I call bullshit on this one. Nearly every teacher I’ve met here actually has graduated. You hear this rumor from time to time, but no one ever actually backs this claim up with any shred of proof. Besides, to get an ARC and work legally, you need it.

[quote]
We get a job, expect a huge salary and only do half a days work. [/quote]

The average qualified Taiwanese teacher in a highschool or college makes roughly the same per hour. Your average Taiwanese teacher in a buxiban makes about 400NT per hour (I asked about this) - which is for Taiwan, good money for a job many of them aren’t very qualified for (i.e., can barely speak English, if at all).

Only a half day’s work? Well, whose fault is that? The boss only gives you half a day’s work, because the buxiban is closed for most of the daylight hours.

Considering the average Taiwanese’s fashion sense :laughing: , this is the last place for any of them to complain about foreigners dressing sloppily. I dress as casually as my coworkers.

You can do that, but if you come back, you won’t get rehired. And in today’s tighter market, the jobs are a lot scarcer than they used to be. The days of blowing in, working a few months, and blowing out, are fading away.

As is our right! What, you’re saying that people should just put up with crap jobs and shitty bosses? Pssst: this happens all over the world. People up and quit and complain back home, too.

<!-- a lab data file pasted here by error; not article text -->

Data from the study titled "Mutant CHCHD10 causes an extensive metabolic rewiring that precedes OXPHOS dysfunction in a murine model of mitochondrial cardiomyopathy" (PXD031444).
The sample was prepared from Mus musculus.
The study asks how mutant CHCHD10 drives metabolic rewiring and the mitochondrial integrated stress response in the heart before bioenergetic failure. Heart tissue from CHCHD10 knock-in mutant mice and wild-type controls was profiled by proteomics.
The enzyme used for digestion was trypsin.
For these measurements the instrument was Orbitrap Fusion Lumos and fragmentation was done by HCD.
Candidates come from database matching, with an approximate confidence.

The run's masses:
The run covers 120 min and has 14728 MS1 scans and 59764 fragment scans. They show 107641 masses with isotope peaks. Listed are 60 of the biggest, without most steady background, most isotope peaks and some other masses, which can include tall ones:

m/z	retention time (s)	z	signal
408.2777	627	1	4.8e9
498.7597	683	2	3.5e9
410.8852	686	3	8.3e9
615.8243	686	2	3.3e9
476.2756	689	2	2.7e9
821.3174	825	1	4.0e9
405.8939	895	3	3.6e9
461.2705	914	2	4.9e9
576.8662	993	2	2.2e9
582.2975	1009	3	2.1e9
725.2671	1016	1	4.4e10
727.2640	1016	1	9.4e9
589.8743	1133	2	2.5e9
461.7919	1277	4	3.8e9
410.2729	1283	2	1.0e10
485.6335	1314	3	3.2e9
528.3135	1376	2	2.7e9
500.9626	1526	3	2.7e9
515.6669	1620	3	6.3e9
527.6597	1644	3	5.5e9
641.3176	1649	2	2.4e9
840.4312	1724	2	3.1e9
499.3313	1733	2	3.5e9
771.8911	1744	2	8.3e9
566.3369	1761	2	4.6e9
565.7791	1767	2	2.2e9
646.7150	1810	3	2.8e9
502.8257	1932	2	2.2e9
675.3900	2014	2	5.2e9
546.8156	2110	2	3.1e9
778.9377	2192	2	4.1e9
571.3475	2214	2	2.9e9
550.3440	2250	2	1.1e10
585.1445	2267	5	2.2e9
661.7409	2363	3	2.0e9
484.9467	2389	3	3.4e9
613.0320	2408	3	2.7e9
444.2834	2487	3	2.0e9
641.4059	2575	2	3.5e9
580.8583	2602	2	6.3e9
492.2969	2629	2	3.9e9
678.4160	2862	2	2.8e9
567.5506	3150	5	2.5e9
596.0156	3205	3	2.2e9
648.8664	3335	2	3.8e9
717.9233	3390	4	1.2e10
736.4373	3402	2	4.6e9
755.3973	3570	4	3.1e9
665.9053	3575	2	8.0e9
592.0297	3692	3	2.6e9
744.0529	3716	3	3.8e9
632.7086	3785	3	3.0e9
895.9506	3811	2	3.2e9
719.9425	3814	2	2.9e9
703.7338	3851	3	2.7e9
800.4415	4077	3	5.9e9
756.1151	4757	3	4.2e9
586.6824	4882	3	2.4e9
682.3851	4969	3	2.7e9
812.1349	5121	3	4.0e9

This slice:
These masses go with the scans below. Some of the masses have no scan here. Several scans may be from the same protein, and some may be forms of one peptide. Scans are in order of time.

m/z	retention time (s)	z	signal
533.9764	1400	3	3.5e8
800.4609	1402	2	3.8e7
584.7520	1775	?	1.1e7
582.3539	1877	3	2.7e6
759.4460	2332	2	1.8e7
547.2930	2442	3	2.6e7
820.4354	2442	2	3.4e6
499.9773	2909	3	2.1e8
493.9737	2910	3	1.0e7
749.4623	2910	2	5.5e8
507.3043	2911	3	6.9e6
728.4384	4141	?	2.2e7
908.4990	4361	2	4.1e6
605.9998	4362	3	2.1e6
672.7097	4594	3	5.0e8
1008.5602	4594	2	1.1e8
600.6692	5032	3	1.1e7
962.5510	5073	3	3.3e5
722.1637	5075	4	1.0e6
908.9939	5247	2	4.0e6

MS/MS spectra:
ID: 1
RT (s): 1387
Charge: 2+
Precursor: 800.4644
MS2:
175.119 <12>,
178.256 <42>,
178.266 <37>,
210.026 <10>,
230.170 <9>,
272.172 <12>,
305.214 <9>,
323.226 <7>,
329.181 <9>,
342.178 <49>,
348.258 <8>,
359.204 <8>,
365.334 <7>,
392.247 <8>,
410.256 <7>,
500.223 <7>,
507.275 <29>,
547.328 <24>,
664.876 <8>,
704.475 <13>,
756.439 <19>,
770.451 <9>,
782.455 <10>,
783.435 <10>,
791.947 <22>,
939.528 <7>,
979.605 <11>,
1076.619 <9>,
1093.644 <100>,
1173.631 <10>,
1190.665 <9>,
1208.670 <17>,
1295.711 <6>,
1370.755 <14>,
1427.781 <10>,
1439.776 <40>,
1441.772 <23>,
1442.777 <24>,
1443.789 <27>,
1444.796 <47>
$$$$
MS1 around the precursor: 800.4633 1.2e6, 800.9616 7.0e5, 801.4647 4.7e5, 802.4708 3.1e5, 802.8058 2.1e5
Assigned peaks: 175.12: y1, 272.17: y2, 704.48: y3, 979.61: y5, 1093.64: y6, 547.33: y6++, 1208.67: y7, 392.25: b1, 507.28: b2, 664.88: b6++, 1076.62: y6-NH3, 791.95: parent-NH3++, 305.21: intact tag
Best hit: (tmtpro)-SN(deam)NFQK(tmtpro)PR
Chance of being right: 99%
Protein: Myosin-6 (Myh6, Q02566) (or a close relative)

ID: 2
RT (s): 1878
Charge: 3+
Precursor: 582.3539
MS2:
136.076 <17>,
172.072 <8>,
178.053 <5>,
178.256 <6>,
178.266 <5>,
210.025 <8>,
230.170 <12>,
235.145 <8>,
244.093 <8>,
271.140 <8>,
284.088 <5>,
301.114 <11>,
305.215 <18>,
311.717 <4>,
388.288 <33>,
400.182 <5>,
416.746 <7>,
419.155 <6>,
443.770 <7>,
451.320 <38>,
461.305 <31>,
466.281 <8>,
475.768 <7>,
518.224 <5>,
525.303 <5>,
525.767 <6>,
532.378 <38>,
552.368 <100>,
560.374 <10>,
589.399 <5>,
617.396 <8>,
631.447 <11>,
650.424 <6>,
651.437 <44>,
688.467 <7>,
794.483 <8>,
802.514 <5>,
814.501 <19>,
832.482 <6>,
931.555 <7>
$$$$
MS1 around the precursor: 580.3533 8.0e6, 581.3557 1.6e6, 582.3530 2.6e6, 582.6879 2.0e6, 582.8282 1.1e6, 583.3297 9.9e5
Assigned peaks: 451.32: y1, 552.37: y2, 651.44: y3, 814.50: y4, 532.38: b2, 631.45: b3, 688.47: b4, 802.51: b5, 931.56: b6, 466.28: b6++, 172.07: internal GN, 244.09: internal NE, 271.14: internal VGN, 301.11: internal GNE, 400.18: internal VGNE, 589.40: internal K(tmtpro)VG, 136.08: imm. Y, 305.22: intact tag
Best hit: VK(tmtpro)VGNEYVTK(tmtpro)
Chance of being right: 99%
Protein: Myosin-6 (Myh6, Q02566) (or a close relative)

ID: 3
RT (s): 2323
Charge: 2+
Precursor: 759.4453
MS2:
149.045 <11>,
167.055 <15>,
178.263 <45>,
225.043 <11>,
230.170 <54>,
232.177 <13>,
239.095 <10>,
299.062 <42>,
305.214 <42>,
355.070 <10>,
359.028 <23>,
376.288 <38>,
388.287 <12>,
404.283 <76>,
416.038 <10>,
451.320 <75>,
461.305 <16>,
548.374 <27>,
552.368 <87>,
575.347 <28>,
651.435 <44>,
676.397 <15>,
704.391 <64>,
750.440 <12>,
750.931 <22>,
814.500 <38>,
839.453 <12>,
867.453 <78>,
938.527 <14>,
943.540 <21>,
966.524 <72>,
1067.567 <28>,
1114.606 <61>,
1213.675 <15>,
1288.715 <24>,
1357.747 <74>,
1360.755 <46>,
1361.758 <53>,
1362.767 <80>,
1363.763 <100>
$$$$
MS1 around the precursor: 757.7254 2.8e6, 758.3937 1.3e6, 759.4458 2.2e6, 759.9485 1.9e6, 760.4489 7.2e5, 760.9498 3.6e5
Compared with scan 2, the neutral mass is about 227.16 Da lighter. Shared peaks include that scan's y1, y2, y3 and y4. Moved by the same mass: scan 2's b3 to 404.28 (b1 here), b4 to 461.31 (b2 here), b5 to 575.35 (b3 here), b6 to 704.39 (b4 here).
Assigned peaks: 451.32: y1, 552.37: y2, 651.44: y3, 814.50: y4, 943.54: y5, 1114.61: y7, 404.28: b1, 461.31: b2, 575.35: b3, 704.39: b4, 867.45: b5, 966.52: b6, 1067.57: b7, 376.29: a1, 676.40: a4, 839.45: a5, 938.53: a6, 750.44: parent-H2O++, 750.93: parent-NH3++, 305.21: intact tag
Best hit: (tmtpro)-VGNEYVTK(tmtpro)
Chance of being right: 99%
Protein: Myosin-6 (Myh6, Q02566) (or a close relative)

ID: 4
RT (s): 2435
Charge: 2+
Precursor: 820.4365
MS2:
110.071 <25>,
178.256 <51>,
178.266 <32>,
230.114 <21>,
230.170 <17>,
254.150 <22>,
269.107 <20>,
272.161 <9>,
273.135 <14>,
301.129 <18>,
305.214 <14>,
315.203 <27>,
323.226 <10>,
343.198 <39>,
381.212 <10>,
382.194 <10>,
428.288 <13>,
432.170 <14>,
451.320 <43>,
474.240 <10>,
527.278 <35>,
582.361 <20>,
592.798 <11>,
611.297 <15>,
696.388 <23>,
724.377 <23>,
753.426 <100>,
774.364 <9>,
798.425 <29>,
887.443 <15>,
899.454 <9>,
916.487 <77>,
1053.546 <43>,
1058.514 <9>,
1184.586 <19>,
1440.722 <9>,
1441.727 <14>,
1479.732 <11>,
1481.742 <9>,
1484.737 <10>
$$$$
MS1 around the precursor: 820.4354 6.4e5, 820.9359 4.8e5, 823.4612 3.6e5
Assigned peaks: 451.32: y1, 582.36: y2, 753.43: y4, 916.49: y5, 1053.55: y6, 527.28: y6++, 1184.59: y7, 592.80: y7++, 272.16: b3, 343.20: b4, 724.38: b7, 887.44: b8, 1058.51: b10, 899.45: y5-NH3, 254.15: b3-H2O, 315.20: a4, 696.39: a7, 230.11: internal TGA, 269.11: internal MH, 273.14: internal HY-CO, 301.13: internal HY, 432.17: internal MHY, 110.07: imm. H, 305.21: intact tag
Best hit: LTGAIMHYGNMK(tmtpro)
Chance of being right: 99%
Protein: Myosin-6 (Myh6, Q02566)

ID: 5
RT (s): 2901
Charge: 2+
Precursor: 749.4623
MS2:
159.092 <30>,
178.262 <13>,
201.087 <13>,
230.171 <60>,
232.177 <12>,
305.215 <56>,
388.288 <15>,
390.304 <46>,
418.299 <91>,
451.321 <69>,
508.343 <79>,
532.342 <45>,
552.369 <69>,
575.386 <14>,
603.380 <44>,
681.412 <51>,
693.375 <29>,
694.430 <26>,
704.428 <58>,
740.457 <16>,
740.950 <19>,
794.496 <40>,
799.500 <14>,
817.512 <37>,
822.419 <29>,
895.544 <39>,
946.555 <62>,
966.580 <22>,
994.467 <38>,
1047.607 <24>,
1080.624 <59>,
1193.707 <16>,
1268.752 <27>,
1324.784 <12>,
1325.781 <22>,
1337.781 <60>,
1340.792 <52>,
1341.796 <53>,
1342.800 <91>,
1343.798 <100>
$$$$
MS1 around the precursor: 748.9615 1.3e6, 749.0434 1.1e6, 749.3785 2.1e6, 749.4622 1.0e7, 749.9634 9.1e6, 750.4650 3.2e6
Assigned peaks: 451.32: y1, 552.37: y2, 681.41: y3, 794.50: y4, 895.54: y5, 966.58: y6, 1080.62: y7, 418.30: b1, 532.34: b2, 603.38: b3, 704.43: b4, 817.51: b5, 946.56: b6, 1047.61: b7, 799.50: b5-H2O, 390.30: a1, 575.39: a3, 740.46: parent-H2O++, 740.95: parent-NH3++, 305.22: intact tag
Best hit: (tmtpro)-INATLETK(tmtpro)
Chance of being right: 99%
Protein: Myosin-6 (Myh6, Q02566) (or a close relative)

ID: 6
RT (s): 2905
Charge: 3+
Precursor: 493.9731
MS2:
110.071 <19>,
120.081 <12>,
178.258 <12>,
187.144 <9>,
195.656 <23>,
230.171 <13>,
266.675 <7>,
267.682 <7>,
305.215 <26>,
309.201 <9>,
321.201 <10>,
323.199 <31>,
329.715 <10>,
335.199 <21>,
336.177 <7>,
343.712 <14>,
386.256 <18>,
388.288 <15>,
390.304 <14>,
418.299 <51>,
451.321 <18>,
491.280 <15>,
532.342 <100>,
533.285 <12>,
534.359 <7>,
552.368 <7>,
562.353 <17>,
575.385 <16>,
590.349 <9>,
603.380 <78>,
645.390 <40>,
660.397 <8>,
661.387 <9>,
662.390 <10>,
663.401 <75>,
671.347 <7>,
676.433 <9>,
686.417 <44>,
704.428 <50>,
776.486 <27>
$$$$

English is the international language, and it’s just common courtesy for a country to make it easier for foreigners, be they tourists or guest workers, to get around. This is one area where Taiwan is a bit backwards compared to most of its neighbouring countries in Asia. It’s not as internationalized.

[quote]We can go to pubs and nightclubs swear,get drunk and abuse people and then expect not to get smacked in the mouth.

Do we really act like this in our own countries.[/quote]

You’re new to town, so obviously you haven’t heard about the Edmontonian who got glassed in the face at his girlfriend’s pub when he drunkenly turned around to some Taiwanese and slurred, apparently unprovoked and out of the blue, “Fuck you.” The guy had to have some serious plastic surgery after that. I’ve heard a few other stories about foreigners getting the crap beat out of them by Taiwanese - not very often, because this isn’t a very violent culture, but don’t go around thinking you’re not bound to the same rules of basic civility as back home, or you’ll get a rude surprise.

And do “we” act like this back home? Yeah, like there aren’t any barfights back home. :unamused:

As mentioned it is a requirement to teach legally so where do you get this?

[quote]
We get a job, expect a huge salary and only do half a days work. [/quote]
Huge? Compared to what? I made more 12 years ago in the U.S. than I would ever make teaching in Taiwan. And half a days work…well considering most English teachers get paid by the hour so it’s not like they are getting paid for not working. From personal experience, by the time I figured out prep time, meeting times (and other UNPAID) times…my hourly pay was about NT$350~NT$400. Granted this maybe a huge salary by Taiwanese standards but for someone with a MA it isn’t that much. Then again, I didn’t come here to get rich.

Really? In what fantasy world?

Sorry I have been in Taiwan for over two years and I have never been to Thailand. Is this a requirement? BTW, if I was (am) late for work my pay was (is) cut.